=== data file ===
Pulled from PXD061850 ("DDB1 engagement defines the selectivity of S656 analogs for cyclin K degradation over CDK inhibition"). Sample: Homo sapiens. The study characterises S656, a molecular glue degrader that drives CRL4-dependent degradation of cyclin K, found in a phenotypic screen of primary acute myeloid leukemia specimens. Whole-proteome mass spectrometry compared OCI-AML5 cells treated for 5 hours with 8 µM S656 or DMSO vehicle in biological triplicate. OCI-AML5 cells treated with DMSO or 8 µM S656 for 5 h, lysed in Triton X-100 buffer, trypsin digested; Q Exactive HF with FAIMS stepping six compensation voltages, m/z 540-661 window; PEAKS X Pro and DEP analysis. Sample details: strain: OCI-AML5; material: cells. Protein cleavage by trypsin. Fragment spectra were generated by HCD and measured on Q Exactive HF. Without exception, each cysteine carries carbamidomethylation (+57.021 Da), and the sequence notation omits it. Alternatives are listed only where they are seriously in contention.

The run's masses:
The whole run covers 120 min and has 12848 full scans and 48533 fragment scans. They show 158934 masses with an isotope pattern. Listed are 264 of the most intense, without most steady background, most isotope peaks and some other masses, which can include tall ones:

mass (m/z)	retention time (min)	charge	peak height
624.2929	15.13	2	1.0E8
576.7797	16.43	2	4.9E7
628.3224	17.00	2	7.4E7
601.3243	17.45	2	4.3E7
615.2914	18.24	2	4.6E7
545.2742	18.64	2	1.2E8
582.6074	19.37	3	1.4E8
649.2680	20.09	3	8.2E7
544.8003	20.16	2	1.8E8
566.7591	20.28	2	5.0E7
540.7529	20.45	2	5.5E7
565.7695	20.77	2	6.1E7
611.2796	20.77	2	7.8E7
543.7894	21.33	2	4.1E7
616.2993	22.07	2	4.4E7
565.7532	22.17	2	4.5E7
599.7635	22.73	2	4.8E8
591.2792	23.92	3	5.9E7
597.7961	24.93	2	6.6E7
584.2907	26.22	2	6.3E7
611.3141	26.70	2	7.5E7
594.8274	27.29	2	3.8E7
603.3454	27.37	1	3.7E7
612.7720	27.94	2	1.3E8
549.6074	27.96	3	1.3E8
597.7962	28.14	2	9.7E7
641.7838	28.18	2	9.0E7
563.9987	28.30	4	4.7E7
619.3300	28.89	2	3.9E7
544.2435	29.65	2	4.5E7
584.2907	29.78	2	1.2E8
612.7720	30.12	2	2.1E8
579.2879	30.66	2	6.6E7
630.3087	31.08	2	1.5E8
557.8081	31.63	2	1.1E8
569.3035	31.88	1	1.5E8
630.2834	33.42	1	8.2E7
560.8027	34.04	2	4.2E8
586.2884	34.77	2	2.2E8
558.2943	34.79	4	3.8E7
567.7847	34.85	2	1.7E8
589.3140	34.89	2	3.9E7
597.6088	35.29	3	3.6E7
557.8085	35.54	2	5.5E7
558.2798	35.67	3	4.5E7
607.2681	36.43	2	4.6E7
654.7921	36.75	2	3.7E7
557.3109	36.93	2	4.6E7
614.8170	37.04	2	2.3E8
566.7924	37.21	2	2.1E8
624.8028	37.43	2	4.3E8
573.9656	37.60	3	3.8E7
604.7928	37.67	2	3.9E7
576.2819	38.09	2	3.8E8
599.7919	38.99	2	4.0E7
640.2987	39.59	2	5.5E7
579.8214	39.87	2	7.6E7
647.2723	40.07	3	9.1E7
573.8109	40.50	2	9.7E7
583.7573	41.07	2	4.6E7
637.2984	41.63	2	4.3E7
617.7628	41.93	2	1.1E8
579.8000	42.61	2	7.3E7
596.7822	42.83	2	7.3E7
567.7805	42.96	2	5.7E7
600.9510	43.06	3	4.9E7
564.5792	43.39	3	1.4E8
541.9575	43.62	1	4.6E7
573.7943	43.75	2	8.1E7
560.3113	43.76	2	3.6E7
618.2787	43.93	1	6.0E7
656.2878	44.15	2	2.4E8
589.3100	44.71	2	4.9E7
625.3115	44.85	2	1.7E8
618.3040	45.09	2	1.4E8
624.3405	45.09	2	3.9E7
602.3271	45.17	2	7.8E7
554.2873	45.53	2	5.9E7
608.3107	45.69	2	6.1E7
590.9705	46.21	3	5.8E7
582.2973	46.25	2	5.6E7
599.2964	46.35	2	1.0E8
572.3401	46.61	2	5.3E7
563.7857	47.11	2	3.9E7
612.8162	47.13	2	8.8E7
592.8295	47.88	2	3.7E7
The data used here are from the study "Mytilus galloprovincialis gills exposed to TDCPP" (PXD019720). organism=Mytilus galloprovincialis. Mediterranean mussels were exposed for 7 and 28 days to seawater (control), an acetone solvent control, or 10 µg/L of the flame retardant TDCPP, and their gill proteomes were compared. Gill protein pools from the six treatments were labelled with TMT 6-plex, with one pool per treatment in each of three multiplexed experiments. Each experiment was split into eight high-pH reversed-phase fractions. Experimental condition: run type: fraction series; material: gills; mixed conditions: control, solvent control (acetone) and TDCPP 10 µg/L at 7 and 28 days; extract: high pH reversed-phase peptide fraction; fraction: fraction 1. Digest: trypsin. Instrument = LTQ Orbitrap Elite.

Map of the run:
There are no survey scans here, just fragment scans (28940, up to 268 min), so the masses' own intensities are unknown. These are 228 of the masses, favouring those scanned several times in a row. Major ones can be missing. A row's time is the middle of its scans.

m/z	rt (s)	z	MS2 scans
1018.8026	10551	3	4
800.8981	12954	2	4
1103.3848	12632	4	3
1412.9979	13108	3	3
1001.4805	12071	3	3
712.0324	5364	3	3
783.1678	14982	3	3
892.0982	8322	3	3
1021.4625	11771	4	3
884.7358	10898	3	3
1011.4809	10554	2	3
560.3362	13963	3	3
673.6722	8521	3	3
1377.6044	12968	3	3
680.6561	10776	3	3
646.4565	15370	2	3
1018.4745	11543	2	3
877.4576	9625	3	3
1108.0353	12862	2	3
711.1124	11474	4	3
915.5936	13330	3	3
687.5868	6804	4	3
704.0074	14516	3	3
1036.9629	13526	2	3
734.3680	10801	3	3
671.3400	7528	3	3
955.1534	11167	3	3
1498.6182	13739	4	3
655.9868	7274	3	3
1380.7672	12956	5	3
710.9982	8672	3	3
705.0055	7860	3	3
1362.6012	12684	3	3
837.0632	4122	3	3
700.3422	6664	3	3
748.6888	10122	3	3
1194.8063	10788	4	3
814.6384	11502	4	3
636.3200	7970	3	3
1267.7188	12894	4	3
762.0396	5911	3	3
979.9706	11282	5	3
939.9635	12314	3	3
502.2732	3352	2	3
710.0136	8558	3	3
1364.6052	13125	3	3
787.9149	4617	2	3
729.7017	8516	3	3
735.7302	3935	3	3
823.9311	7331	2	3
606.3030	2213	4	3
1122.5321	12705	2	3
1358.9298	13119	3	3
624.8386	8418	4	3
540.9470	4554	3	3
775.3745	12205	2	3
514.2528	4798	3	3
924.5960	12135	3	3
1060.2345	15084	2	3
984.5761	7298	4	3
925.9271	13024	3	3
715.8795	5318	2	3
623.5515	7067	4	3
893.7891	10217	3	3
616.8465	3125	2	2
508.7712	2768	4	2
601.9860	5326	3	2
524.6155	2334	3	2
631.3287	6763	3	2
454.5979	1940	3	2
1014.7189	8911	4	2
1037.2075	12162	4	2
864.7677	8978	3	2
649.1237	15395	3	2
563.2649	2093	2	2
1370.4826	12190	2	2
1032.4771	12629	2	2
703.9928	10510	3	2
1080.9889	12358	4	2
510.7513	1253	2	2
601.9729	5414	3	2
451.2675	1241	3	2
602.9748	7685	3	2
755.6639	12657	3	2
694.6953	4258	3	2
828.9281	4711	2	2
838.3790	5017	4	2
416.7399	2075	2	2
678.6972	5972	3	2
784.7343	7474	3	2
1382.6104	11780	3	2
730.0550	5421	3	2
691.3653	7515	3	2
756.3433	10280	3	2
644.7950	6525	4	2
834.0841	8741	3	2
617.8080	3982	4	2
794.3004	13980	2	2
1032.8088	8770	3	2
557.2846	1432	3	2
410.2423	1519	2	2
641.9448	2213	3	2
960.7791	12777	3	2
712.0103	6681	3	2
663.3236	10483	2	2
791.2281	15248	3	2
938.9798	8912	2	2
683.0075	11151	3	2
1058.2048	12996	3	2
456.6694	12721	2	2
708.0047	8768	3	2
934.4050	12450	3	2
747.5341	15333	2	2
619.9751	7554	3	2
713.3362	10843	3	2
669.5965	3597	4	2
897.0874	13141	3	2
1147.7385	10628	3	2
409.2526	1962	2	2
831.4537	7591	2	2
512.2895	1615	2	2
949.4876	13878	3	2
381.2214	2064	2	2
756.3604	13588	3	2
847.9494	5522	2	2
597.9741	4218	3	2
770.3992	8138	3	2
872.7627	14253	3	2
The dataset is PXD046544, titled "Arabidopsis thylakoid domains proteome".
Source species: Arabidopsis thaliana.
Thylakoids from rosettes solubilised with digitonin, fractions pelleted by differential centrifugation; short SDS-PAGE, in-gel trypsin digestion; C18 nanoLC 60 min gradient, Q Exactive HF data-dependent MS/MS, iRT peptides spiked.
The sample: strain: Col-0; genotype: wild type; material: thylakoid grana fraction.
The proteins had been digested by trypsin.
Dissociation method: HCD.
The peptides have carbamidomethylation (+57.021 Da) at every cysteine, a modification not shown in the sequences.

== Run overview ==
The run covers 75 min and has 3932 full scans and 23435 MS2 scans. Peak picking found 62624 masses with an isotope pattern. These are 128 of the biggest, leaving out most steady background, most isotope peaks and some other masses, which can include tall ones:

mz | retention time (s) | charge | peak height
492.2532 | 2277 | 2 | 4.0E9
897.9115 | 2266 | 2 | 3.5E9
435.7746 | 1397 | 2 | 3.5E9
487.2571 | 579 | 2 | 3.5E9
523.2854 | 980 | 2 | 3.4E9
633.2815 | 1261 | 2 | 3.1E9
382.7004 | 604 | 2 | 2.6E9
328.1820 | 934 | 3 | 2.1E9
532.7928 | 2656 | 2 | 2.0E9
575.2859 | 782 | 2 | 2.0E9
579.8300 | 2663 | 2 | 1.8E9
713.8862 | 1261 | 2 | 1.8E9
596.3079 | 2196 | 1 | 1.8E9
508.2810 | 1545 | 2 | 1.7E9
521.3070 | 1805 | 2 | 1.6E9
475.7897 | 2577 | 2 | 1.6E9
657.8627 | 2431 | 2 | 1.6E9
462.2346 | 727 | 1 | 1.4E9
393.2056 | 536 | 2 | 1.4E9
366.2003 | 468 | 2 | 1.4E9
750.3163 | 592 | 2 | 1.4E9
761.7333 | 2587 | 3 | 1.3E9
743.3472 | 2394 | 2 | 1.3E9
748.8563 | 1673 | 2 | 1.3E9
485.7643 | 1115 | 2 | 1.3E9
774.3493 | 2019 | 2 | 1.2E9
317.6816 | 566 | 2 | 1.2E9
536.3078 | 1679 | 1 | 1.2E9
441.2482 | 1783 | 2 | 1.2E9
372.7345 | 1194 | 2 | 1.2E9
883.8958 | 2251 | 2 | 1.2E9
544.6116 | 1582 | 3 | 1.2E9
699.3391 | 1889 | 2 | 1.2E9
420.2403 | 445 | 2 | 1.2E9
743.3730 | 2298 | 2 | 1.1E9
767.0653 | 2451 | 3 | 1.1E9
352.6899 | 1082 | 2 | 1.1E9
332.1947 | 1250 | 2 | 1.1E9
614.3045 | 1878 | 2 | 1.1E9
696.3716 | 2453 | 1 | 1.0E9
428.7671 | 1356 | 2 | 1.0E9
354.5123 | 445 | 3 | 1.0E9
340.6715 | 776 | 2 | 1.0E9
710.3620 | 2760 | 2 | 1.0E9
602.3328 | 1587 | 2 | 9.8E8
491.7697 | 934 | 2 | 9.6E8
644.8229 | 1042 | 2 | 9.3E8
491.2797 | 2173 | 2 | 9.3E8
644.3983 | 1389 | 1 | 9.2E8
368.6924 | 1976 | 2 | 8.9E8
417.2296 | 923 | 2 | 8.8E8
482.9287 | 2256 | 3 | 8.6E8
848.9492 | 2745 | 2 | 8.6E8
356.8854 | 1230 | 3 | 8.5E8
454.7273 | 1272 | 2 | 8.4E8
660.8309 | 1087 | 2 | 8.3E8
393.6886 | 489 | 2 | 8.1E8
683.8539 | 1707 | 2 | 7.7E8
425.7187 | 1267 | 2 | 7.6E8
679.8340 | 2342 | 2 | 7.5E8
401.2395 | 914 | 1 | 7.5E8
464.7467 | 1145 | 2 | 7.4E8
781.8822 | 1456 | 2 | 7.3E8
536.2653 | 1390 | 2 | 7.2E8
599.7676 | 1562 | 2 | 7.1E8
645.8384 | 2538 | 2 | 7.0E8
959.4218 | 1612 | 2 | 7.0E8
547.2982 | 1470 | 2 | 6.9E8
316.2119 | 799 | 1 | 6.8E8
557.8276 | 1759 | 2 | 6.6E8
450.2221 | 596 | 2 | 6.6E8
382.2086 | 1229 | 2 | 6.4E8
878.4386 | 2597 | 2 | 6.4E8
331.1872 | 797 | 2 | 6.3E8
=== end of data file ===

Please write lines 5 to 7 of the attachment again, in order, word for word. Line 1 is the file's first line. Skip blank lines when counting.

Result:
624.2929	15.13	2	1.0E8
576.7797	16.43	2	4.9E7
628.3224	17.00	2	7.4E7